"Everything is physically in 3D space," Evans tells me. "That was another important thing that we did, because I didn't know where else to start. I just set everything to scale. I wasn't thinking of using any kind of smoke and mirror techniques, or messing with pans or something. This is what binaural audio does. It gives you precision, because you can hear the difference -- not just right and left -- but at 45 degrees and so forth.
"That's how we built the world. I set the height of the player's head at the height of an average person, and I placed the enemies so they'd be talking from their head, or so their footsteps would emanate from their feet -- because again, I don't know what the fidelity of these things would be, so when they're 20 feet away I put them 20 feet away."
Once he'd set the stage, Evans then made minor adjustments for playability. So, for instance, if players needed to hunt a rabbit that was 20 feet away but might scarper and end up 40 feet away, he had to create a tail-off effect that could easily be tracked.
"I had to have some audio elements not drop off as quickly, then others I wanted to fall off really quickly because proximity matters," he continues. "So if you're near something dangerous, I don't want you to hear it when it's far away. I want you to hear it when you get close. So I had to start making sounds behave unnaturally for these very specific design reasons, but everything started like I was shooting a movie and placing things."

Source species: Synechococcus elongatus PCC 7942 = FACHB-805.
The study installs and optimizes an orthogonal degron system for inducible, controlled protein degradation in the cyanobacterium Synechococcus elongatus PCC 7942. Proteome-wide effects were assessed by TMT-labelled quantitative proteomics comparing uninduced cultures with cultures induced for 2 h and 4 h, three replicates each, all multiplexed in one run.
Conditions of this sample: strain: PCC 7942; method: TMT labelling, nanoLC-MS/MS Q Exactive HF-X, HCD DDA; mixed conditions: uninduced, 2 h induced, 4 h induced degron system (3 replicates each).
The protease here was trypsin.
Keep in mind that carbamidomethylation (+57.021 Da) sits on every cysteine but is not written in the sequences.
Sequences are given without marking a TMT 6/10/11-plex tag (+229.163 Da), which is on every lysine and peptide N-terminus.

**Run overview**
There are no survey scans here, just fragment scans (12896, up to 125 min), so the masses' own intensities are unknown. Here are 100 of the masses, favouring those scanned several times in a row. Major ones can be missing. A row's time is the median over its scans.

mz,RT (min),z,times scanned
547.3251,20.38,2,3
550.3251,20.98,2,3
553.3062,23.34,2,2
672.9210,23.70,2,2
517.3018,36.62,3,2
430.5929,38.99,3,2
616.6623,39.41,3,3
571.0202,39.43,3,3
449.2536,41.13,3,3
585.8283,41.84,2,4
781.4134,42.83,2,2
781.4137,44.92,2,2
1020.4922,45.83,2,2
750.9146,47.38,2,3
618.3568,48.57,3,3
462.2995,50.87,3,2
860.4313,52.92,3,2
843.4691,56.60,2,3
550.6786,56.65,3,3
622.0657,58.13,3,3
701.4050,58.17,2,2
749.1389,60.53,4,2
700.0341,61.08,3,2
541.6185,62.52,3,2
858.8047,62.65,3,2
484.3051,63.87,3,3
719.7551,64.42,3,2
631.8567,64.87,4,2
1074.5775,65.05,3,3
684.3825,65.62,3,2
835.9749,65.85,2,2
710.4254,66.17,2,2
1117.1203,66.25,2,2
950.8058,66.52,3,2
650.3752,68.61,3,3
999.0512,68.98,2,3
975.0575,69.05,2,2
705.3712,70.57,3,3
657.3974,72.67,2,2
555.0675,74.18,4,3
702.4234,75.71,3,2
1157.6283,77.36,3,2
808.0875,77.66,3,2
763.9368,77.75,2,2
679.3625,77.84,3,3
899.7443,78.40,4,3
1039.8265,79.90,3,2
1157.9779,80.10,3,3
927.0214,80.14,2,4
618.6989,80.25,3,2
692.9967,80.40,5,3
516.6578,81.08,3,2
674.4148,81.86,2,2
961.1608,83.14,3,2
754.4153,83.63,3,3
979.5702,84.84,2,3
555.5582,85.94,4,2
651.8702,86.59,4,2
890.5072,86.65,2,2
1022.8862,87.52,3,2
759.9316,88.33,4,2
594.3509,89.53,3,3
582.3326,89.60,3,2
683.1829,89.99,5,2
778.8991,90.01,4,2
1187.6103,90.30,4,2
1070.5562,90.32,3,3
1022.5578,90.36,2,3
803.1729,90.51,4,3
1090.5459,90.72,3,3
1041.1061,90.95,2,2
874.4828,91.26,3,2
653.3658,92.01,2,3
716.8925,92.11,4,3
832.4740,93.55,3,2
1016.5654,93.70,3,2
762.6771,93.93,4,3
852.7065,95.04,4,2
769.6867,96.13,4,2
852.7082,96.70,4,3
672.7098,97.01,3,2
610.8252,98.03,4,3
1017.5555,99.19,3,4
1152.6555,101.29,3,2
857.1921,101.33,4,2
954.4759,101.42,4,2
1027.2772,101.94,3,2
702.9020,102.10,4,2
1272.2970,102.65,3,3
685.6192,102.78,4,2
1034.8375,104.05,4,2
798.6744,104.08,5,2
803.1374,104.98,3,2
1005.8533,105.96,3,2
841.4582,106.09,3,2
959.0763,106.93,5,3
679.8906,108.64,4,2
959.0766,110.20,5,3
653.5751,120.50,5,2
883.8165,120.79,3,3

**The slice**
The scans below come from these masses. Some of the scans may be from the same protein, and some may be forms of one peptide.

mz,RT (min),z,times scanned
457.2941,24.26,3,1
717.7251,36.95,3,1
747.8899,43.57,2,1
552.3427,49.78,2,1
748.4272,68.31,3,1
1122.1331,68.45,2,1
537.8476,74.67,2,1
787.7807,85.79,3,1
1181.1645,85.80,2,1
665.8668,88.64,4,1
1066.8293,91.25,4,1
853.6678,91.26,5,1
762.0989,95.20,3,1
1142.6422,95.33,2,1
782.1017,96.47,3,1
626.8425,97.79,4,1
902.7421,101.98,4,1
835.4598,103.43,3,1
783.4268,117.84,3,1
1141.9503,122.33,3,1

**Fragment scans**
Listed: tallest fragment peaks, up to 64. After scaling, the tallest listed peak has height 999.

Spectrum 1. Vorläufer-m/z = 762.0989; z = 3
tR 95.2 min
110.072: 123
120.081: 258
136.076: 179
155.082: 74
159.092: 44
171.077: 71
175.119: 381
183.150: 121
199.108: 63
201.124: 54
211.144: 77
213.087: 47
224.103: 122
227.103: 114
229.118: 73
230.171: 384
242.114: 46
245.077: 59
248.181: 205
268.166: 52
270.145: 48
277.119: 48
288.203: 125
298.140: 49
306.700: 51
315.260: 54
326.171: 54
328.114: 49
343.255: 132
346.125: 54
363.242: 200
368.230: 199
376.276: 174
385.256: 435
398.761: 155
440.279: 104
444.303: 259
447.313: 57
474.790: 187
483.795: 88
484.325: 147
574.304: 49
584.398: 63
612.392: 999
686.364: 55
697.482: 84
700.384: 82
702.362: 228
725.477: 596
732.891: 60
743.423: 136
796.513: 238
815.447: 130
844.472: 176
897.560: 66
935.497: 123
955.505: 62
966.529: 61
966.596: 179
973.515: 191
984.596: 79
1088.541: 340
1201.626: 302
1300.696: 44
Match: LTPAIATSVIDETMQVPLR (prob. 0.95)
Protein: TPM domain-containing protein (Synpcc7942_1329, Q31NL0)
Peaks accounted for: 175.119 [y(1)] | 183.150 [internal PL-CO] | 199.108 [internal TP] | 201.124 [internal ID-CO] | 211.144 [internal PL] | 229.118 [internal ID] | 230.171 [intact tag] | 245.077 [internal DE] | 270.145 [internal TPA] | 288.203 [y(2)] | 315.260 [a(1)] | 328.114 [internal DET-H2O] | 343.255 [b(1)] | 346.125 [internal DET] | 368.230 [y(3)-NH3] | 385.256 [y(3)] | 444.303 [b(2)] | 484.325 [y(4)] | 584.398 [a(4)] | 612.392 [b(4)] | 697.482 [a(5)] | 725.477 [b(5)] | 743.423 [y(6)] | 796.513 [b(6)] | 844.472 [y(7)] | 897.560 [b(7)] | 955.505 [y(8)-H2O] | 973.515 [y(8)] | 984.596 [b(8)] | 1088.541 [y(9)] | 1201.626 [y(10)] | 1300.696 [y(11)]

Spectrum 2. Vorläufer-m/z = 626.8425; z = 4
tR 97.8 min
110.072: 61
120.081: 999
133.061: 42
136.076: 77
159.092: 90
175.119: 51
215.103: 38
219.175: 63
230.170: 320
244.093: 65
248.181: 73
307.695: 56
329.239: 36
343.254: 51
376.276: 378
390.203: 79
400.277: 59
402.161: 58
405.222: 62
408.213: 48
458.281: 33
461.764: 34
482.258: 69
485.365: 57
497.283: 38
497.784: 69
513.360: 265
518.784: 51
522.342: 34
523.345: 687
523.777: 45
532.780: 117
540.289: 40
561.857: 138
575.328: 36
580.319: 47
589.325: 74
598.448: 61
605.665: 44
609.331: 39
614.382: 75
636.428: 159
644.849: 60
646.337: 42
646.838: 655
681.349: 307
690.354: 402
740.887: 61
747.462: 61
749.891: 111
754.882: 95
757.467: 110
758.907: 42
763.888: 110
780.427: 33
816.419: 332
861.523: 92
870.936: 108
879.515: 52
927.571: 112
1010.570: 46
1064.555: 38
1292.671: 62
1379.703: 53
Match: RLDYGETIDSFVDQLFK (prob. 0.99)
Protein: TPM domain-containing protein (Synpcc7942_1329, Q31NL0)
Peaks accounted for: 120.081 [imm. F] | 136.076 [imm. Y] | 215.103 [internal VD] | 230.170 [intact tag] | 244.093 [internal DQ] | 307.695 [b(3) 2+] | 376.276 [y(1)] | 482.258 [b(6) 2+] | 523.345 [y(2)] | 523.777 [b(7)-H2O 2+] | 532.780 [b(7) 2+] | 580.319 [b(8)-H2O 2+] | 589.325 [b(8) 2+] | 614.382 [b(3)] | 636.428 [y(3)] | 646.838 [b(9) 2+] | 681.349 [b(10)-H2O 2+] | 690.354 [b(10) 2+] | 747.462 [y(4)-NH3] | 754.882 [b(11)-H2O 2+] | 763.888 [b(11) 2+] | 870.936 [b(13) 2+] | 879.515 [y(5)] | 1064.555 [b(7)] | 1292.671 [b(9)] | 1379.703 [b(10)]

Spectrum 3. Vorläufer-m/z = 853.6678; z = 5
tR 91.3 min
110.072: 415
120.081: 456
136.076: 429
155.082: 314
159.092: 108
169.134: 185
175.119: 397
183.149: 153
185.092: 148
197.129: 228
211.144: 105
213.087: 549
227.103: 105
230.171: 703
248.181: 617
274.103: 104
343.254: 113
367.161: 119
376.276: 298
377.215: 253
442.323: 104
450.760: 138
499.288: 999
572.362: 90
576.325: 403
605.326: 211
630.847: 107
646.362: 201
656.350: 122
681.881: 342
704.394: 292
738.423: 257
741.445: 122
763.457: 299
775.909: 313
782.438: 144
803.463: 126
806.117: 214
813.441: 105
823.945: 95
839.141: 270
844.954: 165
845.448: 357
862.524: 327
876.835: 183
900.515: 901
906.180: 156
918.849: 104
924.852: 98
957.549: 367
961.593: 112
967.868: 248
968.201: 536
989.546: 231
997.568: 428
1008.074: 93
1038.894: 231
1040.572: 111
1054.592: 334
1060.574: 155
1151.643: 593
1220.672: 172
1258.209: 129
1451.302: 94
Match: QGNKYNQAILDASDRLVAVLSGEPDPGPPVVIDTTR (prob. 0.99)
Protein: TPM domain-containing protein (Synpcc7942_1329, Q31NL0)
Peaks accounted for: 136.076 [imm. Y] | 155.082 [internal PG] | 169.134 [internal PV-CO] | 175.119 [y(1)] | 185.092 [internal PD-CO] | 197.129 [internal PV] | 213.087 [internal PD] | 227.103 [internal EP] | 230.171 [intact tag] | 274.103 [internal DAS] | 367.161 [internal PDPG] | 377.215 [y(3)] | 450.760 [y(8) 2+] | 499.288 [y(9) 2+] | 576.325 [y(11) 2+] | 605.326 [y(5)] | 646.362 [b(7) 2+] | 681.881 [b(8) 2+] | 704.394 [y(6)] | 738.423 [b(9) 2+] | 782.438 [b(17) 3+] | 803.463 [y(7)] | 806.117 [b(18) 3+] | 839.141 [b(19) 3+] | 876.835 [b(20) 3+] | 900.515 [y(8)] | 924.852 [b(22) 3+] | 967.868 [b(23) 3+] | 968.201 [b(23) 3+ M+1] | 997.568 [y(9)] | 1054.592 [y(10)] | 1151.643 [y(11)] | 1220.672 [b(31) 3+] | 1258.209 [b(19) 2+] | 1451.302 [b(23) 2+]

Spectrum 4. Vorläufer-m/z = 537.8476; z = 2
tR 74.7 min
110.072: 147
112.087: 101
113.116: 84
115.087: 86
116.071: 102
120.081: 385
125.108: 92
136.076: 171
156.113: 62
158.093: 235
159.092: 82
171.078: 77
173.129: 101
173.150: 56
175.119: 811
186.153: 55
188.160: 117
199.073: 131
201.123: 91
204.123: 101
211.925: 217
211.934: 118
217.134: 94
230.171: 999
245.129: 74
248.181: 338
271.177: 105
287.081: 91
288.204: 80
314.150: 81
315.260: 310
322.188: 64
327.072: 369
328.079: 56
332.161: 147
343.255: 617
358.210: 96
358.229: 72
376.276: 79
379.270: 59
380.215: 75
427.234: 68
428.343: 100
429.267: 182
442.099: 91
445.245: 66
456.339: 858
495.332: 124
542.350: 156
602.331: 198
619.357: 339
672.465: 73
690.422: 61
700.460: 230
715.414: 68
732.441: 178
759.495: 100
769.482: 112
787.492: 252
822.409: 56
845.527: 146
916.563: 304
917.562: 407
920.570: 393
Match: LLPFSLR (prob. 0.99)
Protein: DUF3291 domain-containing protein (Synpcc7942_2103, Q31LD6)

As we discuss the challenges of creating a game free of visuals, our conversation touches on one of the inherent positives: accessibility. Although Evans didn't set out to make a game for those with visual impairments (initially, it was simply a genre he wanted to explore), the director quickly began working with consultants from that community -- such as the Canadian National Institute for the Blind -- to ensure The Vale would be as inclusive and accessible as possible.
Evans explains how one of the biggest benefits of working with the visually impaired community was being able to learn from their experiences. Being a sighted developer, they could share insights that Evans might not have considered, allowing him to make the game more accessible by simply taking the time to listen.
New perspectives mean better games, says Evans, who wonders if larger studios are more cautious when it comes to accessibility out of fear of getting it wrong. "I think the fear is, and this is my guess, that bigger companies are afraid to step out halfway and say 'hey, look, we made an attempt' and people are like 'no, that was a terrible attempt.' I look at The Last of Us Part II, and pretty much across the board people said they hit it out of the park. They did a lot of great things, and that's probably something all big, big titles should be looking at," he adds.
"It would be nice if everyone could afford that, but I would [tell other devs to] look at how close are you to already being there with what you already do and care about, and then look at the small things. That's something I was reminded of very early on by one of my consultants. He had just played a game with his wife, and he said there was just one change that needed making in order for him to play the game. [So while] I think there are legitimate conversations and debates to be had [with regards to accessibility], it'd be nice if every company assessed their game in search of those little changes that could make a huge difference."